"You have to make all kind of decisions for a baby; are you going to let the child pick where you live and where he goes to school?"

"Medical research proves there is a function of the foreskin; I'd really like to keep it intact unless there is a true reason to remove it."

"I don't care how much 'medical research' you show me; I'd still do it and you should too."

"I understand there is a 5,000 year-old tradition of us doing this as Jews but we don't feel that we can pick and choose customs like that. We're not very religious; why THIS custom? It doesn't feel right."

"You are going to create so many problems for this boy; he is going to be made fun of and no one will date him."

Seriously?

That visit resulted in several more tough conversations, a trail of tears, and distraught parents-to-be. I felt as strong as ever about not doing a circumcision but saw myself wavering as I witnessed my husband suffer from the Gumby effect: he felt pulled in so many directions and simply didn't know what to do.

I started to think of different options: Could we do a little pin-prick to get a drop of blood and leave it at that? What about doing a circumcision in the hospital with lots of anesthesia? Can we wait until he is 13 and then let him make his own decision? 

We decided to speak with rabbis, hoping to get some religious guidance. Two rabbis said they were happy they themselves never had to make the decision. One tried to tell us that doctors recommend it (clergy, please stick with what you know; this was beyond incorrect). Another said he would support our decision but still recommends it as he feels he should. Needless to say, we still felt very stuck.

At some point in this process, I took countless hours from life to continue researching the topic, speaking with people, and tracking my sources. The Internet, it seems, is overflowing with articles, research, support groups, guidance, and an array of people hoping to educate, help, deter you from circumcising. Some of these organizations quickly became my solace from the storm of controversy that I had inadvertently created.

Chief among these was—and still is—Beyond the Bris. As a practicing Jew, I felt especially drawn to this particular site as it provides extensive resources to Jewish readers and I felt that several of the contributors truly understood our struggle. There are other options out there and countless people to support parents struggling with this decision. As such, I urge such parents to look, research, contemplate, discuss, and, truthfully, struggle. 

In many ways, when faced with the latest research (and a dose of common sense), choosing not to circumcise can be an easy decision. That said, when others are jumping into the fray, the conversation can become bogged down with emotions, judgments, frustrations, and anger. You can arm yourself with rational, well-thought points that are often lost but please continue questioning, discussing, and ultimately making a decision that is right for you. I should also mention that though I am happy to discuss the topic with friends who are interested to learn more about circumcision, I also respect their individual decisions to have their own infant boys circumcised; each parent needs to do what is best for him/her.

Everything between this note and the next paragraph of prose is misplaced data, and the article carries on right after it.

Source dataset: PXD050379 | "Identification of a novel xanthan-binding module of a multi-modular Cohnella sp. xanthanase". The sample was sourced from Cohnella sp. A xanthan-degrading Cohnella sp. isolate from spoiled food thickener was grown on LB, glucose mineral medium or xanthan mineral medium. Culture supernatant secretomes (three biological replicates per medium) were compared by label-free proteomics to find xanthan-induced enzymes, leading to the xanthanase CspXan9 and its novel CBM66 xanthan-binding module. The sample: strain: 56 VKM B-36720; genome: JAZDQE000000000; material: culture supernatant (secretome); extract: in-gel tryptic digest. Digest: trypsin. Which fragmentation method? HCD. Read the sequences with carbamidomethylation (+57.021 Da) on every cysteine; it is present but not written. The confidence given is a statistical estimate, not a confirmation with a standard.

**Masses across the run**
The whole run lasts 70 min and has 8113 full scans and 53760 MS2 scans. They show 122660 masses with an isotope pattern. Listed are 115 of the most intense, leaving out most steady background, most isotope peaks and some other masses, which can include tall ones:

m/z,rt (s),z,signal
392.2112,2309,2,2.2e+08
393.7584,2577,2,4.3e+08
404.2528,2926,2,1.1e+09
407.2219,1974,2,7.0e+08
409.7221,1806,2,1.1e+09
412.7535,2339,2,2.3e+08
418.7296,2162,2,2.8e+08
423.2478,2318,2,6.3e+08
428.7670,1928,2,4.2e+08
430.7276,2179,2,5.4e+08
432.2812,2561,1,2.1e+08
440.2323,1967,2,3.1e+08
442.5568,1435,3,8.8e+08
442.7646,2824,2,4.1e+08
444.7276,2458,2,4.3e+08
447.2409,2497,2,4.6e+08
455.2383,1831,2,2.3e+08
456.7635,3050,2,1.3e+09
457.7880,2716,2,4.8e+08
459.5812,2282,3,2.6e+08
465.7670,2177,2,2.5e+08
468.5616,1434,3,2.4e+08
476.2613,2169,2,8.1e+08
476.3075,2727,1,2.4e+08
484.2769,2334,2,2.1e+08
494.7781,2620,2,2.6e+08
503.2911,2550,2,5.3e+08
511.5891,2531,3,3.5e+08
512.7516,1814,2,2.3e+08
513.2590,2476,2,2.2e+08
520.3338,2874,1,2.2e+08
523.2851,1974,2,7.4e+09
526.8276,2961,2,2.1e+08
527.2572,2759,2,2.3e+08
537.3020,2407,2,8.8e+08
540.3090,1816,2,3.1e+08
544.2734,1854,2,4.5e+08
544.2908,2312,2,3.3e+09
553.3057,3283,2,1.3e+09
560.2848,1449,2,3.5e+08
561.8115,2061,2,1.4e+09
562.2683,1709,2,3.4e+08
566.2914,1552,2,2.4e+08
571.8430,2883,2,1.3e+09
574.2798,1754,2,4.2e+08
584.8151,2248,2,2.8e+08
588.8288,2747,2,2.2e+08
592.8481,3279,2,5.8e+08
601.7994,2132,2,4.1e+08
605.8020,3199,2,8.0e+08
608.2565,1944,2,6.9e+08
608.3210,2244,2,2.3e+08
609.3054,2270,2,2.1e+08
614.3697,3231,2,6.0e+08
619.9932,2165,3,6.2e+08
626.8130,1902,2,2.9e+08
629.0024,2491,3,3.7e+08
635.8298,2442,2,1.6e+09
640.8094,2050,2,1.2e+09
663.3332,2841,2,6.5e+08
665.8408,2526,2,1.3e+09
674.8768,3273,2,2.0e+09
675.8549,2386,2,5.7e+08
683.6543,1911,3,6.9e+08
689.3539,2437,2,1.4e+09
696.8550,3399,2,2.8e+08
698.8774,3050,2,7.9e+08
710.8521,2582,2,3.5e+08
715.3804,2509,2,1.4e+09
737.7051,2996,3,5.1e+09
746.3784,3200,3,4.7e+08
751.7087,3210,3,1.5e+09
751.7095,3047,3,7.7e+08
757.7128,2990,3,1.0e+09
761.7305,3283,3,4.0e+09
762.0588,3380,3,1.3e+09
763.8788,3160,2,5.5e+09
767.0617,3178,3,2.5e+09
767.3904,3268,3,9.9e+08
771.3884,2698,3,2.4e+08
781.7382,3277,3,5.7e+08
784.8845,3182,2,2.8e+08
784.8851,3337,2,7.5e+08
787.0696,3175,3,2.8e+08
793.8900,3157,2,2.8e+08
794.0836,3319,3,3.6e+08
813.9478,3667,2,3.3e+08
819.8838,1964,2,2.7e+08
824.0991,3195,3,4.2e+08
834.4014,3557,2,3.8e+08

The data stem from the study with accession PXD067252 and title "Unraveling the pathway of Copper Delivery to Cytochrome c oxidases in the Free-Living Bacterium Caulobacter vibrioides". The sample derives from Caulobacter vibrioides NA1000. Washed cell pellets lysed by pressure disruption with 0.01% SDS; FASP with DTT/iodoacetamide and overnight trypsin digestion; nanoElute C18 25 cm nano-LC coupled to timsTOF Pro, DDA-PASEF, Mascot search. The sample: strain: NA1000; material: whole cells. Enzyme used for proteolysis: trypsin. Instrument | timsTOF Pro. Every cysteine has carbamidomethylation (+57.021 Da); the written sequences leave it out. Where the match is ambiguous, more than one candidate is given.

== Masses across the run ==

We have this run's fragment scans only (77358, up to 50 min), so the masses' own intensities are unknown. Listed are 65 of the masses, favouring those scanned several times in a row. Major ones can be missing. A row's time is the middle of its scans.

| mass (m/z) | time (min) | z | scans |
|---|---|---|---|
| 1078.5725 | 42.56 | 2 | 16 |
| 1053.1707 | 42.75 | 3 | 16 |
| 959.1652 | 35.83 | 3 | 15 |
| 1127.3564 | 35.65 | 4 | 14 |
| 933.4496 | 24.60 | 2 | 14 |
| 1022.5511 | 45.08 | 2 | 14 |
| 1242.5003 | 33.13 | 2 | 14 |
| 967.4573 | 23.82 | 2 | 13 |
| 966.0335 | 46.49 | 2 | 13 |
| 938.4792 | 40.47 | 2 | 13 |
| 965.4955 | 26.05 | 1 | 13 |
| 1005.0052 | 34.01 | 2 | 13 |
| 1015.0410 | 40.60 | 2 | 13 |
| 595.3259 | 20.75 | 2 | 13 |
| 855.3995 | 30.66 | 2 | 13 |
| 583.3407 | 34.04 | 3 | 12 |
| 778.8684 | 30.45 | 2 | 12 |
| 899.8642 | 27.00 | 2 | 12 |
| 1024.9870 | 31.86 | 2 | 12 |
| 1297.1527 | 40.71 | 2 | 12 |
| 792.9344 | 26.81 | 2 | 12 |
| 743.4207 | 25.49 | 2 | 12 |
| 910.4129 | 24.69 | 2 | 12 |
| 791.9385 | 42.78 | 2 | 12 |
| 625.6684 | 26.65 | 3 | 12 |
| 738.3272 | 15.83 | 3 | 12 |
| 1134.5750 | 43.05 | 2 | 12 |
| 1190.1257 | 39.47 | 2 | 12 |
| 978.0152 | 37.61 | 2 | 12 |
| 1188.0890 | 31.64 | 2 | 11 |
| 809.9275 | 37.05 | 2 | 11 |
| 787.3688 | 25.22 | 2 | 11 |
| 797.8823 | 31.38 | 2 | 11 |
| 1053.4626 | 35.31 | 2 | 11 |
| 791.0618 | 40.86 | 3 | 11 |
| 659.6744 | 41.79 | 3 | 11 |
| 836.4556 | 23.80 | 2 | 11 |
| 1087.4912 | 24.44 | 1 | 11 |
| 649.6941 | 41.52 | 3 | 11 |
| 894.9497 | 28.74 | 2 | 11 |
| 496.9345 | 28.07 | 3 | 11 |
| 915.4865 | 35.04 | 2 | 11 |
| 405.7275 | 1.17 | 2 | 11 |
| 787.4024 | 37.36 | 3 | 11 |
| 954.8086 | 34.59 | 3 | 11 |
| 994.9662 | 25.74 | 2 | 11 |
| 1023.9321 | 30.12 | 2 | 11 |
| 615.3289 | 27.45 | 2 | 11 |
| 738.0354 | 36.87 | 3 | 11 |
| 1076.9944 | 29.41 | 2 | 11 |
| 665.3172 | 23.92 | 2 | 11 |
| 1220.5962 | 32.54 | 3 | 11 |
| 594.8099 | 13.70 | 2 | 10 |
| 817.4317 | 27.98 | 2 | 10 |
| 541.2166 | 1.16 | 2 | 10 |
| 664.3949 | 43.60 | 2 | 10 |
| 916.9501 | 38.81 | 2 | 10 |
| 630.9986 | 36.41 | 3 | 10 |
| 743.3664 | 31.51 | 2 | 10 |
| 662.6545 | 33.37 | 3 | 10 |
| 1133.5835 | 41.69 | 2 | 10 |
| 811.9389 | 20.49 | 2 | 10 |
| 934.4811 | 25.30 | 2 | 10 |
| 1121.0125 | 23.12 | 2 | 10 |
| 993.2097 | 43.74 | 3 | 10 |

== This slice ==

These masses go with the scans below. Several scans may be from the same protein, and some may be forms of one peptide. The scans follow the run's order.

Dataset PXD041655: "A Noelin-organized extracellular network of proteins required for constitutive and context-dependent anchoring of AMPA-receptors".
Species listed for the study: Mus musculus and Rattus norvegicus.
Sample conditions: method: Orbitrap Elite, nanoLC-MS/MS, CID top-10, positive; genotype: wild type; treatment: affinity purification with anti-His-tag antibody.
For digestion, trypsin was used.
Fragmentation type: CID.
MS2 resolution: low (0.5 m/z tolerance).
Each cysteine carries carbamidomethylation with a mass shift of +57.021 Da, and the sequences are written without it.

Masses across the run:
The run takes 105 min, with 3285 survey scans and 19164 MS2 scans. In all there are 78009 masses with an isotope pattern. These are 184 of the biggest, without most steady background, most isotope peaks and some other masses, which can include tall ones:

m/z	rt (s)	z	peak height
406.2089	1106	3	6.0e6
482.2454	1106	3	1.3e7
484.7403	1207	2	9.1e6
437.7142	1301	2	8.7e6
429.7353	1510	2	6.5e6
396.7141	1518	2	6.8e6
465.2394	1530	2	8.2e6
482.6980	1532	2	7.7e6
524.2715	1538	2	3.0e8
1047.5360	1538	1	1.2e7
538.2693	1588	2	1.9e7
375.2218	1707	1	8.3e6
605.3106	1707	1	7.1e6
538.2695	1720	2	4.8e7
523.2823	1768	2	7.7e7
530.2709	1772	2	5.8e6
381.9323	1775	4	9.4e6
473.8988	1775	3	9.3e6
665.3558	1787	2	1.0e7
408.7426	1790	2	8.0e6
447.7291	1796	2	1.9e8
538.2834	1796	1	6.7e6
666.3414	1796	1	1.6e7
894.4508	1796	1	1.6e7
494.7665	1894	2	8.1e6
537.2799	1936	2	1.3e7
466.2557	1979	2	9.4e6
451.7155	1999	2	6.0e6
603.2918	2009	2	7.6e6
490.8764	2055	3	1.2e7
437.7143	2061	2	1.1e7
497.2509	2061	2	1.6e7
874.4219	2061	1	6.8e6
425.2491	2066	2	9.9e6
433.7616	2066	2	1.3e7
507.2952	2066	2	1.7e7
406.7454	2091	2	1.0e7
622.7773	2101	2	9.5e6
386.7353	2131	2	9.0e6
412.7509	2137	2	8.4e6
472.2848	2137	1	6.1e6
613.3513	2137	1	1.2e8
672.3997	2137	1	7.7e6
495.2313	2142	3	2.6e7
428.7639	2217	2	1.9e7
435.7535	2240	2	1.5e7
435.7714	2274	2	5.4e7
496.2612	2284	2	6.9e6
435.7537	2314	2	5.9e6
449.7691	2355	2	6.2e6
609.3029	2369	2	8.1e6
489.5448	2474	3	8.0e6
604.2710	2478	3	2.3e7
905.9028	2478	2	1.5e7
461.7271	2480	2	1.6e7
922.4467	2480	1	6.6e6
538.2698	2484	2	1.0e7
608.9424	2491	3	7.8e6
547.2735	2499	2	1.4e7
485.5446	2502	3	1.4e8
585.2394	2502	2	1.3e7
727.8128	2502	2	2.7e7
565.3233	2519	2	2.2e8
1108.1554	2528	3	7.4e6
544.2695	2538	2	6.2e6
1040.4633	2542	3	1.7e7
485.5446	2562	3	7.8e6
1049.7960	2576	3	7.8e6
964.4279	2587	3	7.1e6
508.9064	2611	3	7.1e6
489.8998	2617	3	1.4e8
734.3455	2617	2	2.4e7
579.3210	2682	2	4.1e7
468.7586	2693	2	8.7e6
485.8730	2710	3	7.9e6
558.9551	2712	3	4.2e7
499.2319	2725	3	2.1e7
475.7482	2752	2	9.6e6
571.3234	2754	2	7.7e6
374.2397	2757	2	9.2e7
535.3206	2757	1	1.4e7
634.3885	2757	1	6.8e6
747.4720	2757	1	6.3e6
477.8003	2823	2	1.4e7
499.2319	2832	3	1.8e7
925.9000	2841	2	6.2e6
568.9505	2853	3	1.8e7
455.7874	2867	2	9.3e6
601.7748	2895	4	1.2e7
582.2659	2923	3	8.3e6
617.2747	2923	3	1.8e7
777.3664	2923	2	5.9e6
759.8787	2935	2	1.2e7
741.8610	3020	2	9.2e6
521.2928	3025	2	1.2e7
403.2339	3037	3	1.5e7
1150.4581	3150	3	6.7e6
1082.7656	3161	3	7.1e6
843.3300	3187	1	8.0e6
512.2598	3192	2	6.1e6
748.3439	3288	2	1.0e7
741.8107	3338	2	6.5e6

Back to that fateful day in the doctor's office, I finally mustered the courage to open that envelope and face the truth. I had promised myself ahead of time that if it was a girl, I would continue down my own road of questioning circumcision, even if it were unnecessary. Years from now, I can tell my daughter about that time, that promise, and she'll know I kept it. Maybe she will have a brother and maybe she won't but I am proud to call myself a Jewish intactivist.

Emily Kapit, mom to Hali Reese (and dog-ter Shaina), lives in South Florida with her husband. When she is not reading to or playing with Hali and Shaina, she runs a career advisory firm. She is happy to discuss any crunchy parenting topic with anyone who will listen. She doesn't recall when or how she actually became so crunchy but loves it anyway.

1 comment:

  1. This is my favorite article I've read on this blog so far. I can really relate. I didn't learn the sex with my first and found out at birth she was a girl. I felt relieved as I hadn't come up with a definite plan. Knowing I'd have a second I researched this topic and was very secure in where I stood by the time my second, a son, was born. Thank you for this article.